These reports tend to focus on HRES, and there is less verification reported for ENS. However, Denmark reported that verification of the ENS is used as a reference (benchmark) for the development of their COMEPS limited-area ensemble system. They note especially that for 10 m wind COMEPS outperforms the ENS because of its much higher horizontal resolution (2.5 km HARMONIEAROME grid). Switzerland compares probabilistic scores for the ENS and the COSMO-E ensemble. Some of the IFS performance issues raised by the users are known, and most of these are also listed on the ECMWF ‘Known IFS Forecasting Issues’ web page, which is regularly updated.

The complete set of annual results is available in two ECMWF Technical Memorandums, No. 817 on the ‘Evaluation of ECMWF forecasts, including 2016–2017 model upgrades’, and No. 818 on the ‘Use and Verification of ECMWF products in Member and Co-operating States (2017)’. Both are downloadable from https://www.ecmwf.int/en/research/publications. These documents present recent verification statistics and evaluations of ECMWF forecasts (including weather, waves and severe weather events), whilst No. 817 also includes information about changes to the data assimilation/forecasting and post-processing systems. The performance of the monthly and seasonal forecasting systems is also assessed.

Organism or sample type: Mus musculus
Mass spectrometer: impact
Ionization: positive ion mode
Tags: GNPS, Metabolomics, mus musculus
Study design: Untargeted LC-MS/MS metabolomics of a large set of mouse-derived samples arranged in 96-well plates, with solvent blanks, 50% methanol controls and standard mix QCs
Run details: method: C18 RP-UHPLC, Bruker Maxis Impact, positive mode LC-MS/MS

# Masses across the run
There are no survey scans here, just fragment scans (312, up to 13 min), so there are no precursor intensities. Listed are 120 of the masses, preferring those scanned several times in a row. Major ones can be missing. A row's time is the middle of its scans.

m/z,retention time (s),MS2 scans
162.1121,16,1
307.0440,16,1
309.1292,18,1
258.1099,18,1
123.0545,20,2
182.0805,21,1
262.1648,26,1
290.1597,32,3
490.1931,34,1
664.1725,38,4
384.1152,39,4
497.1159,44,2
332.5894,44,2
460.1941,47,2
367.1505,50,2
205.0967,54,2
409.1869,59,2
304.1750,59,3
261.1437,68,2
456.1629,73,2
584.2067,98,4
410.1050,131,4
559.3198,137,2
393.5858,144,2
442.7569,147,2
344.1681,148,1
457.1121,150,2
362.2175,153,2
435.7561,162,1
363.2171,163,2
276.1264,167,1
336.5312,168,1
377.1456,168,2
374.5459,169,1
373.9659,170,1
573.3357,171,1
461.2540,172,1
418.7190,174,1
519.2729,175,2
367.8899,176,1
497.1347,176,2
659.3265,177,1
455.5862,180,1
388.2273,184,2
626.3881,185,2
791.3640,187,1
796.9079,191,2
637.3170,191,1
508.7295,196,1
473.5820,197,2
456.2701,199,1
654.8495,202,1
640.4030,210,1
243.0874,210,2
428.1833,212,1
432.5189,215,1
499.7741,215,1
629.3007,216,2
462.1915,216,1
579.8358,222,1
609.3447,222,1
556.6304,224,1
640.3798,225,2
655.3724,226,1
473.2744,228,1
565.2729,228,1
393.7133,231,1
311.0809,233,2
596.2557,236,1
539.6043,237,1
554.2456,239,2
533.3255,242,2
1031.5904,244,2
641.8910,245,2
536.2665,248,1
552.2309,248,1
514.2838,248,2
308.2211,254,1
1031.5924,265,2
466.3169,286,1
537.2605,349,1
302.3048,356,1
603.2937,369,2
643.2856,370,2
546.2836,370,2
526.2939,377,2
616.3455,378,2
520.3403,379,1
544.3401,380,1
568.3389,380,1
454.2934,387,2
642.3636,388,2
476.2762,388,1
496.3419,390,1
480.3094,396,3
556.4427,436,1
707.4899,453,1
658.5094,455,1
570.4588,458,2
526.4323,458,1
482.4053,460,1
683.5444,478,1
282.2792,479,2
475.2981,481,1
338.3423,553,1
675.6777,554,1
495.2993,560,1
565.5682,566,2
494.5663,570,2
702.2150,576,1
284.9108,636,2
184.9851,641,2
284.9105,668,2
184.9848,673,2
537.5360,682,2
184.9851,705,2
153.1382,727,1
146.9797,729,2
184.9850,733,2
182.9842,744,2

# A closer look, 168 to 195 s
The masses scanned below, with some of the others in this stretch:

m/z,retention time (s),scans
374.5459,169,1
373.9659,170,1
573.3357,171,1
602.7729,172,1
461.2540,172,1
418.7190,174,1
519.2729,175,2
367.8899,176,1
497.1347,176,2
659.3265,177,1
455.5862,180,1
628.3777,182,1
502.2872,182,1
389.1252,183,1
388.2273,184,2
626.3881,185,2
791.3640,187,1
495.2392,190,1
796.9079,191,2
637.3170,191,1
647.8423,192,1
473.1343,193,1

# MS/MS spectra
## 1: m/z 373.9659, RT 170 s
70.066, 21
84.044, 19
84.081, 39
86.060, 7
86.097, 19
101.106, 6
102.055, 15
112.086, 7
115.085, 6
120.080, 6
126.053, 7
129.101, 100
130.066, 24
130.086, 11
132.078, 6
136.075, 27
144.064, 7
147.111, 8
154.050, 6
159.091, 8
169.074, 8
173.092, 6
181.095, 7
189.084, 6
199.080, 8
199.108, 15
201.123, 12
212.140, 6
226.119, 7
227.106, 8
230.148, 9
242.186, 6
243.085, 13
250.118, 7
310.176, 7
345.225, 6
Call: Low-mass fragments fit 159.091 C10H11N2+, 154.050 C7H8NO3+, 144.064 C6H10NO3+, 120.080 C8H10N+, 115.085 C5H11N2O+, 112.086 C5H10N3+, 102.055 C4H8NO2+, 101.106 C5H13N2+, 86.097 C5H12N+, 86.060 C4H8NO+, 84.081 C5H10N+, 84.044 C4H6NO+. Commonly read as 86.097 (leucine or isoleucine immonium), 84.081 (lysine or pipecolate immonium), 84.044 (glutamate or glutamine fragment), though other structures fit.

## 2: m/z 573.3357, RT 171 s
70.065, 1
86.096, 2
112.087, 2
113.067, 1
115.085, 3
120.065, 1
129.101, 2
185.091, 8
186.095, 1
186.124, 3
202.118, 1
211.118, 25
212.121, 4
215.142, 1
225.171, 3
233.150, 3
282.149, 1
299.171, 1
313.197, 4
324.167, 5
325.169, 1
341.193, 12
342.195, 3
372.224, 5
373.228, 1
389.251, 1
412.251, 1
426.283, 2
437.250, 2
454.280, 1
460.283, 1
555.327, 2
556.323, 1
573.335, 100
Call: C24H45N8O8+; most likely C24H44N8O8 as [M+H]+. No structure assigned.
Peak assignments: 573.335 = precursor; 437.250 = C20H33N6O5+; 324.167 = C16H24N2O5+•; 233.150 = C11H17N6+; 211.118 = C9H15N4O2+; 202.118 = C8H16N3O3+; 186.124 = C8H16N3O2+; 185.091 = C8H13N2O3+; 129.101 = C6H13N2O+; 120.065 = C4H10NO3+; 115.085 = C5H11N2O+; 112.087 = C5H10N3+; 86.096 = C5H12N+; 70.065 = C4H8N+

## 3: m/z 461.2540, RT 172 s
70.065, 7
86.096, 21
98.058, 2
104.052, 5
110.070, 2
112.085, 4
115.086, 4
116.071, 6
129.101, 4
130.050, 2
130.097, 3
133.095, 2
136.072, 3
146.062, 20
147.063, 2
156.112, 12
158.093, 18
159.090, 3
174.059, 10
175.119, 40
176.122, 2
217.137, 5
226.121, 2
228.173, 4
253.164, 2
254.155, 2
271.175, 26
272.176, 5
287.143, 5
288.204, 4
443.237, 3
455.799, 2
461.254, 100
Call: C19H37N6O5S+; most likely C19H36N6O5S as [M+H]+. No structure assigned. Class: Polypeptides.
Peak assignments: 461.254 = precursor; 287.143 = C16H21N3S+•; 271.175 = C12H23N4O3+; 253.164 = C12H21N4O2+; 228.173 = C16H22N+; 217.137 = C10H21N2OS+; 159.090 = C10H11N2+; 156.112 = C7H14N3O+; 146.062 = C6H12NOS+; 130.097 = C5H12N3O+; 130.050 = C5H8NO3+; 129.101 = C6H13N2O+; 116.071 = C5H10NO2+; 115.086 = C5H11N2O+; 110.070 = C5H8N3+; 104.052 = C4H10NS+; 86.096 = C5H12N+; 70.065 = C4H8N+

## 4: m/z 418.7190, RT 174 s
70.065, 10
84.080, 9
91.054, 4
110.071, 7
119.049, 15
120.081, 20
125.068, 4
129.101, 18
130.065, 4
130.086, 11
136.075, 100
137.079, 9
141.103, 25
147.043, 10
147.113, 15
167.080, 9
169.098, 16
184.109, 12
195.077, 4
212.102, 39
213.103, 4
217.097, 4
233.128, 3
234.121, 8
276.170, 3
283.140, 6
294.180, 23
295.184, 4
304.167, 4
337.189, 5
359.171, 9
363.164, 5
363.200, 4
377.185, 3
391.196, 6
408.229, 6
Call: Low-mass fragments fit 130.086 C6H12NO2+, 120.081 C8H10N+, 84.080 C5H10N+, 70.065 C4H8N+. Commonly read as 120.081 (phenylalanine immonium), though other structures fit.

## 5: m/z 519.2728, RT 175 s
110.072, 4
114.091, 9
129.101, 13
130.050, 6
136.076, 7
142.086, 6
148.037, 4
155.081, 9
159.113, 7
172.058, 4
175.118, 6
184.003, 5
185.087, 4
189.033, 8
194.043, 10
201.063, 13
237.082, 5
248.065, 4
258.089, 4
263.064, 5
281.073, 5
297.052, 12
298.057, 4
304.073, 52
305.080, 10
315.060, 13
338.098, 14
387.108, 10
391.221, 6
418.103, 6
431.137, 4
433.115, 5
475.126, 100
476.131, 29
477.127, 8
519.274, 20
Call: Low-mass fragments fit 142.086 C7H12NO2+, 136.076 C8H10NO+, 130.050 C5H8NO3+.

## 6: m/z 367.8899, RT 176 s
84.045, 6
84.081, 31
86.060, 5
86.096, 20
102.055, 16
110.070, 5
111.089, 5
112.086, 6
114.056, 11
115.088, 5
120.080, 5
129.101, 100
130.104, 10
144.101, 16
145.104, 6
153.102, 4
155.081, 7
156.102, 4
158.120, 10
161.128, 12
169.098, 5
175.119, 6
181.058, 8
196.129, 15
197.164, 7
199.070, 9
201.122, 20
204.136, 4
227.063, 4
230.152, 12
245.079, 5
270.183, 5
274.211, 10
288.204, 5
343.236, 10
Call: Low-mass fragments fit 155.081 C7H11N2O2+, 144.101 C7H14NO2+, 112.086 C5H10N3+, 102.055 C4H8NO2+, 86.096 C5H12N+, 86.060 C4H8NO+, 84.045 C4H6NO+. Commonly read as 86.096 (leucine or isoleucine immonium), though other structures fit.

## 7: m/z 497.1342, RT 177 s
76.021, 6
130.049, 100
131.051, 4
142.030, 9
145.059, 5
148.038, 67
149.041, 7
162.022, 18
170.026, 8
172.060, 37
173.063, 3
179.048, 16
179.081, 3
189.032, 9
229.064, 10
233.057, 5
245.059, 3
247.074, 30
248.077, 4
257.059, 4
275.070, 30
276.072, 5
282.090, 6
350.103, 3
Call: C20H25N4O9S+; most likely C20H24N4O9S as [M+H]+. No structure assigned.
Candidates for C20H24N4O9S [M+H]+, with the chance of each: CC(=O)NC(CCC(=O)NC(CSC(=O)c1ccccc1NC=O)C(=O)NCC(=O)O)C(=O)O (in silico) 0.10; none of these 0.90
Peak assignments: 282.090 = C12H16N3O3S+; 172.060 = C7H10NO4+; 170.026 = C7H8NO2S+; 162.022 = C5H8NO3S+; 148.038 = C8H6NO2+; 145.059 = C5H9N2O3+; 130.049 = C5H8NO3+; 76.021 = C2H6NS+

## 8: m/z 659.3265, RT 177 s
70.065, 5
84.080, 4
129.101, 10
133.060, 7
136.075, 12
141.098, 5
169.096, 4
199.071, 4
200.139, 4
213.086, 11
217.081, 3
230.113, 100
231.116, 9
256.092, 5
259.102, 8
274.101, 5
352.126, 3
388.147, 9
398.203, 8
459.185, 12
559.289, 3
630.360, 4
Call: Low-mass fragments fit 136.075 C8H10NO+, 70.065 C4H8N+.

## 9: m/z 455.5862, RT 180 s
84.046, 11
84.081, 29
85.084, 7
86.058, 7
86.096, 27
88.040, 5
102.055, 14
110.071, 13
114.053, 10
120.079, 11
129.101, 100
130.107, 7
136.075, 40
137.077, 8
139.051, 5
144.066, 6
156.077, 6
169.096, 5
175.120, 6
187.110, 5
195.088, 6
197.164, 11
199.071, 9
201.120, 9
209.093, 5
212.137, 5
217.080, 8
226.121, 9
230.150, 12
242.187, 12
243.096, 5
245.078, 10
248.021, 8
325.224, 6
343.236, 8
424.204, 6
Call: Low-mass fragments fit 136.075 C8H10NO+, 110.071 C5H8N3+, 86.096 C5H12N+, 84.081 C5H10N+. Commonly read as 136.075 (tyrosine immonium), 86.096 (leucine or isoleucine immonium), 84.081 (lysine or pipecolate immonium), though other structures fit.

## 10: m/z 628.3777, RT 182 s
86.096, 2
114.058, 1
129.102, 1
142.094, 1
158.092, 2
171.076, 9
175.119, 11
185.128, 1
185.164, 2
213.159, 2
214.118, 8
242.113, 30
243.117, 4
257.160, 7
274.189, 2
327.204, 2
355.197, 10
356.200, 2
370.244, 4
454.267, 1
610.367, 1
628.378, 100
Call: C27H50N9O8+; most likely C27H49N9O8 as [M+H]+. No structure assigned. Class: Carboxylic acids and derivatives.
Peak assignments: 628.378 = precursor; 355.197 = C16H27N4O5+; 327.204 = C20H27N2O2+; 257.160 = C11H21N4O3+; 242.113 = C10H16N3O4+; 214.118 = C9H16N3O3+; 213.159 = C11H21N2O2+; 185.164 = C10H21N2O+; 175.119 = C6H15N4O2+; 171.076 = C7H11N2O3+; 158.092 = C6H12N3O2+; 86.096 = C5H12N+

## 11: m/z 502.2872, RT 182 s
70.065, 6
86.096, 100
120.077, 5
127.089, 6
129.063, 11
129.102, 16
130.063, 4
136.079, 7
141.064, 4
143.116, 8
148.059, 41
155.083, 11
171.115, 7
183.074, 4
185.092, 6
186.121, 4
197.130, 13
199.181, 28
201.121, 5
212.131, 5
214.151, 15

Probabilistic skill of the precipitation forecast.
Probabilistic skill of the precipitation forecast. Results for the northern hemisphere extratropics show that the skill of the ENS in predicting 24-hour precipitation totals continues to increase. The computation of skill is based on the continuous ranked probability skill score (CRPSS). The chart shows 12-month running average values of the forecast range at which the CRPSS drops below 0.1.

Other sources of information:

Assessment of ECMWF’s Technical Advisory Committee, 12–13 October 2017

With regard to its overall view of the ECMWF operational forecasting system, the Committee:

  1. acknowledged the very good level of information provided by ECMWF in its evaluation of performance, including some of the information that the TAC Subgroup on verification measures is proposing to add to the current set;
  2. appreciated the very good summary of feedback received from Member and Co-operating States and supported the new deadline for providing this feedback, which gives ECMWF more time for extracting the most important information;